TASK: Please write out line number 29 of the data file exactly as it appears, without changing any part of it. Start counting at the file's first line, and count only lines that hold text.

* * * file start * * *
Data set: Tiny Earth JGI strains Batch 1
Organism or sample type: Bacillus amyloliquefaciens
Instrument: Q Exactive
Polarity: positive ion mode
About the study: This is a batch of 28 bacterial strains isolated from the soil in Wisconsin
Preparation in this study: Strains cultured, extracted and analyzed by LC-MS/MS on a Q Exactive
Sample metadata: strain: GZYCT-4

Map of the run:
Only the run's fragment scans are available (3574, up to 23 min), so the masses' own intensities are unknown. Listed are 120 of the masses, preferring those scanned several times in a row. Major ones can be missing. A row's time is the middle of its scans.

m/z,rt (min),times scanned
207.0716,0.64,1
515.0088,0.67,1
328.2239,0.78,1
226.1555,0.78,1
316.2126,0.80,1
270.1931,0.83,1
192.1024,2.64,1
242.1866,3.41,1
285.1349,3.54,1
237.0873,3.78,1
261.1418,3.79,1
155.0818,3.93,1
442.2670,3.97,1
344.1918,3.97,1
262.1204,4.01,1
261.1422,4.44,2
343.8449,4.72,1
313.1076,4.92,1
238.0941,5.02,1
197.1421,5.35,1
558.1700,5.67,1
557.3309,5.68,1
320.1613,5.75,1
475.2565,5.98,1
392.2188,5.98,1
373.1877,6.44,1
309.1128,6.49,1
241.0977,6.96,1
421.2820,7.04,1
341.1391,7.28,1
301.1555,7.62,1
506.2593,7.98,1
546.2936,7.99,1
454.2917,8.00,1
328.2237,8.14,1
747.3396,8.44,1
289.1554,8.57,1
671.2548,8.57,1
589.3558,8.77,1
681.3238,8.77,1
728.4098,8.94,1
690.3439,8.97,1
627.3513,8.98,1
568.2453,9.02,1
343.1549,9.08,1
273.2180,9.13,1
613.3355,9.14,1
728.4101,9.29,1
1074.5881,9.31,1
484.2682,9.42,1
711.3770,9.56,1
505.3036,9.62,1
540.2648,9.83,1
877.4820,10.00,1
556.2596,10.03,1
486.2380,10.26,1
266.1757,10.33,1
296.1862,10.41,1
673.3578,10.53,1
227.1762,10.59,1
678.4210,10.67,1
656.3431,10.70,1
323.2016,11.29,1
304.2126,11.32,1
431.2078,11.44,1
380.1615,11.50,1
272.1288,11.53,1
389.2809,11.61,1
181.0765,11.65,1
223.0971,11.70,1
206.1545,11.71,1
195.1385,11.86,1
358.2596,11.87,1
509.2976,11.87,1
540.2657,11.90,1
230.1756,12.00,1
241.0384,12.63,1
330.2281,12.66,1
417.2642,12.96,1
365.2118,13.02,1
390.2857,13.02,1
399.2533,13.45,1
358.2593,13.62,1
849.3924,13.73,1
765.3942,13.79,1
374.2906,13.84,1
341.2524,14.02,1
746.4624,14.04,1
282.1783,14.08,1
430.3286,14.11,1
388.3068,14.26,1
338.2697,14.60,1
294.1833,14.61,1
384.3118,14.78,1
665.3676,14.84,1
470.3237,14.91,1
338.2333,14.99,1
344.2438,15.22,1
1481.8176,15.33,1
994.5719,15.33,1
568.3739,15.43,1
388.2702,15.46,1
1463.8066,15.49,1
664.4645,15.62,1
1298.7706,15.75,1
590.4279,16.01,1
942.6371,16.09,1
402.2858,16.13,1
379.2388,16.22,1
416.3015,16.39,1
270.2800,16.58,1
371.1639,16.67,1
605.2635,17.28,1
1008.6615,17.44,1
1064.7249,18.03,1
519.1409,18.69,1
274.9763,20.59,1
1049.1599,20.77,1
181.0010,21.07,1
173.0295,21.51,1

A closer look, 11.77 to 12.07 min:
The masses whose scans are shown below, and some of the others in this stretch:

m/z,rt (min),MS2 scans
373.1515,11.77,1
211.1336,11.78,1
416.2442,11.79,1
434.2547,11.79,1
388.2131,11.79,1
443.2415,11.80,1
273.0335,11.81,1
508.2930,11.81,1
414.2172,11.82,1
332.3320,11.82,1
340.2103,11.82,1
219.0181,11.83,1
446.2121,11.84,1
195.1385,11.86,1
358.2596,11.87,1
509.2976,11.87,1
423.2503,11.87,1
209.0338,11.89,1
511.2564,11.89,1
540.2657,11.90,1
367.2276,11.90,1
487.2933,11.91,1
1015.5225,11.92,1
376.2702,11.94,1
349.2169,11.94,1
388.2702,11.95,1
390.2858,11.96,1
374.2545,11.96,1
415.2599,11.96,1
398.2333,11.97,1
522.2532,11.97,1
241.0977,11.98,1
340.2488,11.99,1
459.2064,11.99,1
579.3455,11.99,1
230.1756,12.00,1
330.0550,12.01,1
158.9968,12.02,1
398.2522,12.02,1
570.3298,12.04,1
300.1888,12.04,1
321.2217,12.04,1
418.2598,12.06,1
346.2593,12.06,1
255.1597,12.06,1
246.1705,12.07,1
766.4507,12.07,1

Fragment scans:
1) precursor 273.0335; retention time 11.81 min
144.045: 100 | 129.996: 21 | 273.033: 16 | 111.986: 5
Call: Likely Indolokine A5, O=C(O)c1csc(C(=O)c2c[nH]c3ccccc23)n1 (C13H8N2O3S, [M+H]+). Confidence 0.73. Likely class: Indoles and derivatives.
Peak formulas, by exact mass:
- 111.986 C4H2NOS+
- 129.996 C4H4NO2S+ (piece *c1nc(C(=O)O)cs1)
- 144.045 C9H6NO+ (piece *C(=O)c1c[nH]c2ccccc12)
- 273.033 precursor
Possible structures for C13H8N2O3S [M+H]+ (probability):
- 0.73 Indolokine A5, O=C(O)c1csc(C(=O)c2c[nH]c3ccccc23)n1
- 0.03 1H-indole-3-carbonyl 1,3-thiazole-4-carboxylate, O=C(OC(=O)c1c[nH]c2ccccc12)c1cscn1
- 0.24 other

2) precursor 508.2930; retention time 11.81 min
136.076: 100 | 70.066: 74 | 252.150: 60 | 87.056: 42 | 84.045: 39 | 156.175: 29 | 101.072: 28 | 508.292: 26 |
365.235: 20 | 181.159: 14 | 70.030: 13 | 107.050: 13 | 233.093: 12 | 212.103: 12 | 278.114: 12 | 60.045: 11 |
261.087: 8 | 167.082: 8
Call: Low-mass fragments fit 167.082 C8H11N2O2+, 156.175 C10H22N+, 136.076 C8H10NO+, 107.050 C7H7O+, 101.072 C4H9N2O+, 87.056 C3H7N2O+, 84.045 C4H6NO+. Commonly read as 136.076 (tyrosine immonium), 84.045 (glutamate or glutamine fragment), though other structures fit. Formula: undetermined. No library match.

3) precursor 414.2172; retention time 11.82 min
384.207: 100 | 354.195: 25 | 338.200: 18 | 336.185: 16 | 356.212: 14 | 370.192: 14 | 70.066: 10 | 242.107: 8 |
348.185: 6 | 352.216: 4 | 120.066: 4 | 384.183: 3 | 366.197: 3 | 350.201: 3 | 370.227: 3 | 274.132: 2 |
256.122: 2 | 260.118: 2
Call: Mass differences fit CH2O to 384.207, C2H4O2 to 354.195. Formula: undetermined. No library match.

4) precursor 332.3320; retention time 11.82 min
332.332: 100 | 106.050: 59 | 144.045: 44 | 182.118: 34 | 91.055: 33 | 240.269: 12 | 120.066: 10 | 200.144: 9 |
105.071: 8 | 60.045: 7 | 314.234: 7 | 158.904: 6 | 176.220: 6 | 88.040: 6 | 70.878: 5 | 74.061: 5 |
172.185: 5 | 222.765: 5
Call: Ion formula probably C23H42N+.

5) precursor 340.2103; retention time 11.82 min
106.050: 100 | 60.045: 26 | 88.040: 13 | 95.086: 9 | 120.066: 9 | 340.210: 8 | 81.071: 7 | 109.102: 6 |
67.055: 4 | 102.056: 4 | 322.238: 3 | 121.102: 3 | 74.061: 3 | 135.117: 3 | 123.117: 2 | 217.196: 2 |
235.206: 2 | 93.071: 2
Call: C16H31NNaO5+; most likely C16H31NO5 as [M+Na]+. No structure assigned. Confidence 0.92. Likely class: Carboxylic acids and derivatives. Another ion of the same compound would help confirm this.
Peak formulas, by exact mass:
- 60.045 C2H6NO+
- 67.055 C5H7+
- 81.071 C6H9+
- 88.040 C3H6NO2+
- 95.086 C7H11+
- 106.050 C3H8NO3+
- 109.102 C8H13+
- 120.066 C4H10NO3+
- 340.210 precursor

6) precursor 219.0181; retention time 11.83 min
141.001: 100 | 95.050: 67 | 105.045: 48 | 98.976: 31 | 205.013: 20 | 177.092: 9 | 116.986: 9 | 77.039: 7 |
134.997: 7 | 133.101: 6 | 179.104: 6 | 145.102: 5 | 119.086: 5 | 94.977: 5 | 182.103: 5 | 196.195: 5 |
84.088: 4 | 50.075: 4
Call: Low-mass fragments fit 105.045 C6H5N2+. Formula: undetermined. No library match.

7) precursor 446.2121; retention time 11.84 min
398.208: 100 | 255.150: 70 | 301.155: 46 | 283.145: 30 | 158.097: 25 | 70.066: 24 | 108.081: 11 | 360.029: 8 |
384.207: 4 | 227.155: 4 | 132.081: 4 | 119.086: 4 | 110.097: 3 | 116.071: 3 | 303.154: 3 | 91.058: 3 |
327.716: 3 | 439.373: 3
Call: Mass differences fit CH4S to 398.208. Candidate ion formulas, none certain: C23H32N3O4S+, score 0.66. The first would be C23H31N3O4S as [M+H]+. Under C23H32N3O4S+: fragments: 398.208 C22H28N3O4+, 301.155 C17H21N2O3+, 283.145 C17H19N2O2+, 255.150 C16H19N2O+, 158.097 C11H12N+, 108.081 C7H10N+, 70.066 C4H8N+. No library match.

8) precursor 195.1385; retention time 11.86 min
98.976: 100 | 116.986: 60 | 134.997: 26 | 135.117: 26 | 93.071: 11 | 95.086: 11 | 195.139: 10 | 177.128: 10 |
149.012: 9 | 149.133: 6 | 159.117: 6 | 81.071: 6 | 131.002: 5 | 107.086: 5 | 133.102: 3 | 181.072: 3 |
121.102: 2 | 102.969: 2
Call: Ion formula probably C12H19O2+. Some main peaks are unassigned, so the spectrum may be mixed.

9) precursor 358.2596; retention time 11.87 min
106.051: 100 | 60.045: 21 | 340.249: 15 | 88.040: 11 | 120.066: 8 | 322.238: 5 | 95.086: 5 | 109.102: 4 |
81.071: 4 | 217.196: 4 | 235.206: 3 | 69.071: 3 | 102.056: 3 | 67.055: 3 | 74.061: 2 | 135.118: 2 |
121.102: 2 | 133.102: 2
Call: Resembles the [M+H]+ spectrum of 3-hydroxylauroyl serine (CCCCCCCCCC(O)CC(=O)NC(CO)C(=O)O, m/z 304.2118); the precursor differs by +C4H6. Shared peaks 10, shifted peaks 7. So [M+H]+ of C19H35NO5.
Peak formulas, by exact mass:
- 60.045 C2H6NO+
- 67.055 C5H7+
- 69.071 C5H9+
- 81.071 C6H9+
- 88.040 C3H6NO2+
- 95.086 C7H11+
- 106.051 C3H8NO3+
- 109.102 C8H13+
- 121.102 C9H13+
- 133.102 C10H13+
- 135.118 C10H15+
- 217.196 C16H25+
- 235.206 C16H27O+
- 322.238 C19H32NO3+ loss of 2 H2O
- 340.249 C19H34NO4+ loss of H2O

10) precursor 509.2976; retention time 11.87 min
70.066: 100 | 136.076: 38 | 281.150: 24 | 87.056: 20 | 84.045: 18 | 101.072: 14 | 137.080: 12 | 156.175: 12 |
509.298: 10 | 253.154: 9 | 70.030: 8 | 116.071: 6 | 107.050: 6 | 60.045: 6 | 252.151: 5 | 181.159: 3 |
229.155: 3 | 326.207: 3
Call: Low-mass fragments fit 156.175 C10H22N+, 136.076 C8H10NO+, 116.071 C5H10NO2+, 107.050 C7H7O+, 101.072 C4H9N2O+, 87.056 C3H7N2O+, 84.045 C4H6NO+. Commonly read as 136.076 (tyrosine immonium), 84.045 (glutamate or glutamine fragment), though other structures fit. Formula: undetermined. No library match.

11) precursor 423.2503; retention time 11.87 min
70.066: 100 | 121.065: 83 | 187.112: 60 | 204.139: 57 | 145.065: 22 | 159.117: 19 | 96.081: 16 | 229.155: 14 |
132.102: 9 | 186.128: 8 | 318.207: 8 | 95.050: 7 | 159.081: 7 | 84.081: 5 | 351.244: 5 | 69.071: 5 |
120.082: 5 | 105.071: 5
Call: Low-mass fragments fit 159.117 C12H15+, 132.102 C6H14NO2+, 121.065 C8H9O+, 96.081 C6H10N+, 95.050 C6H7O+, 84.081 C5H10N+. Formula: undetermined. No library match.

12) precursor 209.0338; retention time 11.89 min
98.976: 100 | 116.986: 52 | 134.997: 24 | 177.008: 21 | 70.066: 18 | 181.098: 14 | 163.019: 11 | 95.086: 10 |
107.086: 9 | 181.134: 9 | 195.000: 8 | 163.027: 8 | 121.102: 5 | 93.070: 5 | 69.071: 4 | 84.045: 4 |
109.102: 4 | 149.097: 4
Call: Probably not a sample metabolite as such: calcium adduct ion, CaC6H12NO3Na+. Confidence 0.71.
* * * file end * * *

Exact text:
238.0941,5.02,1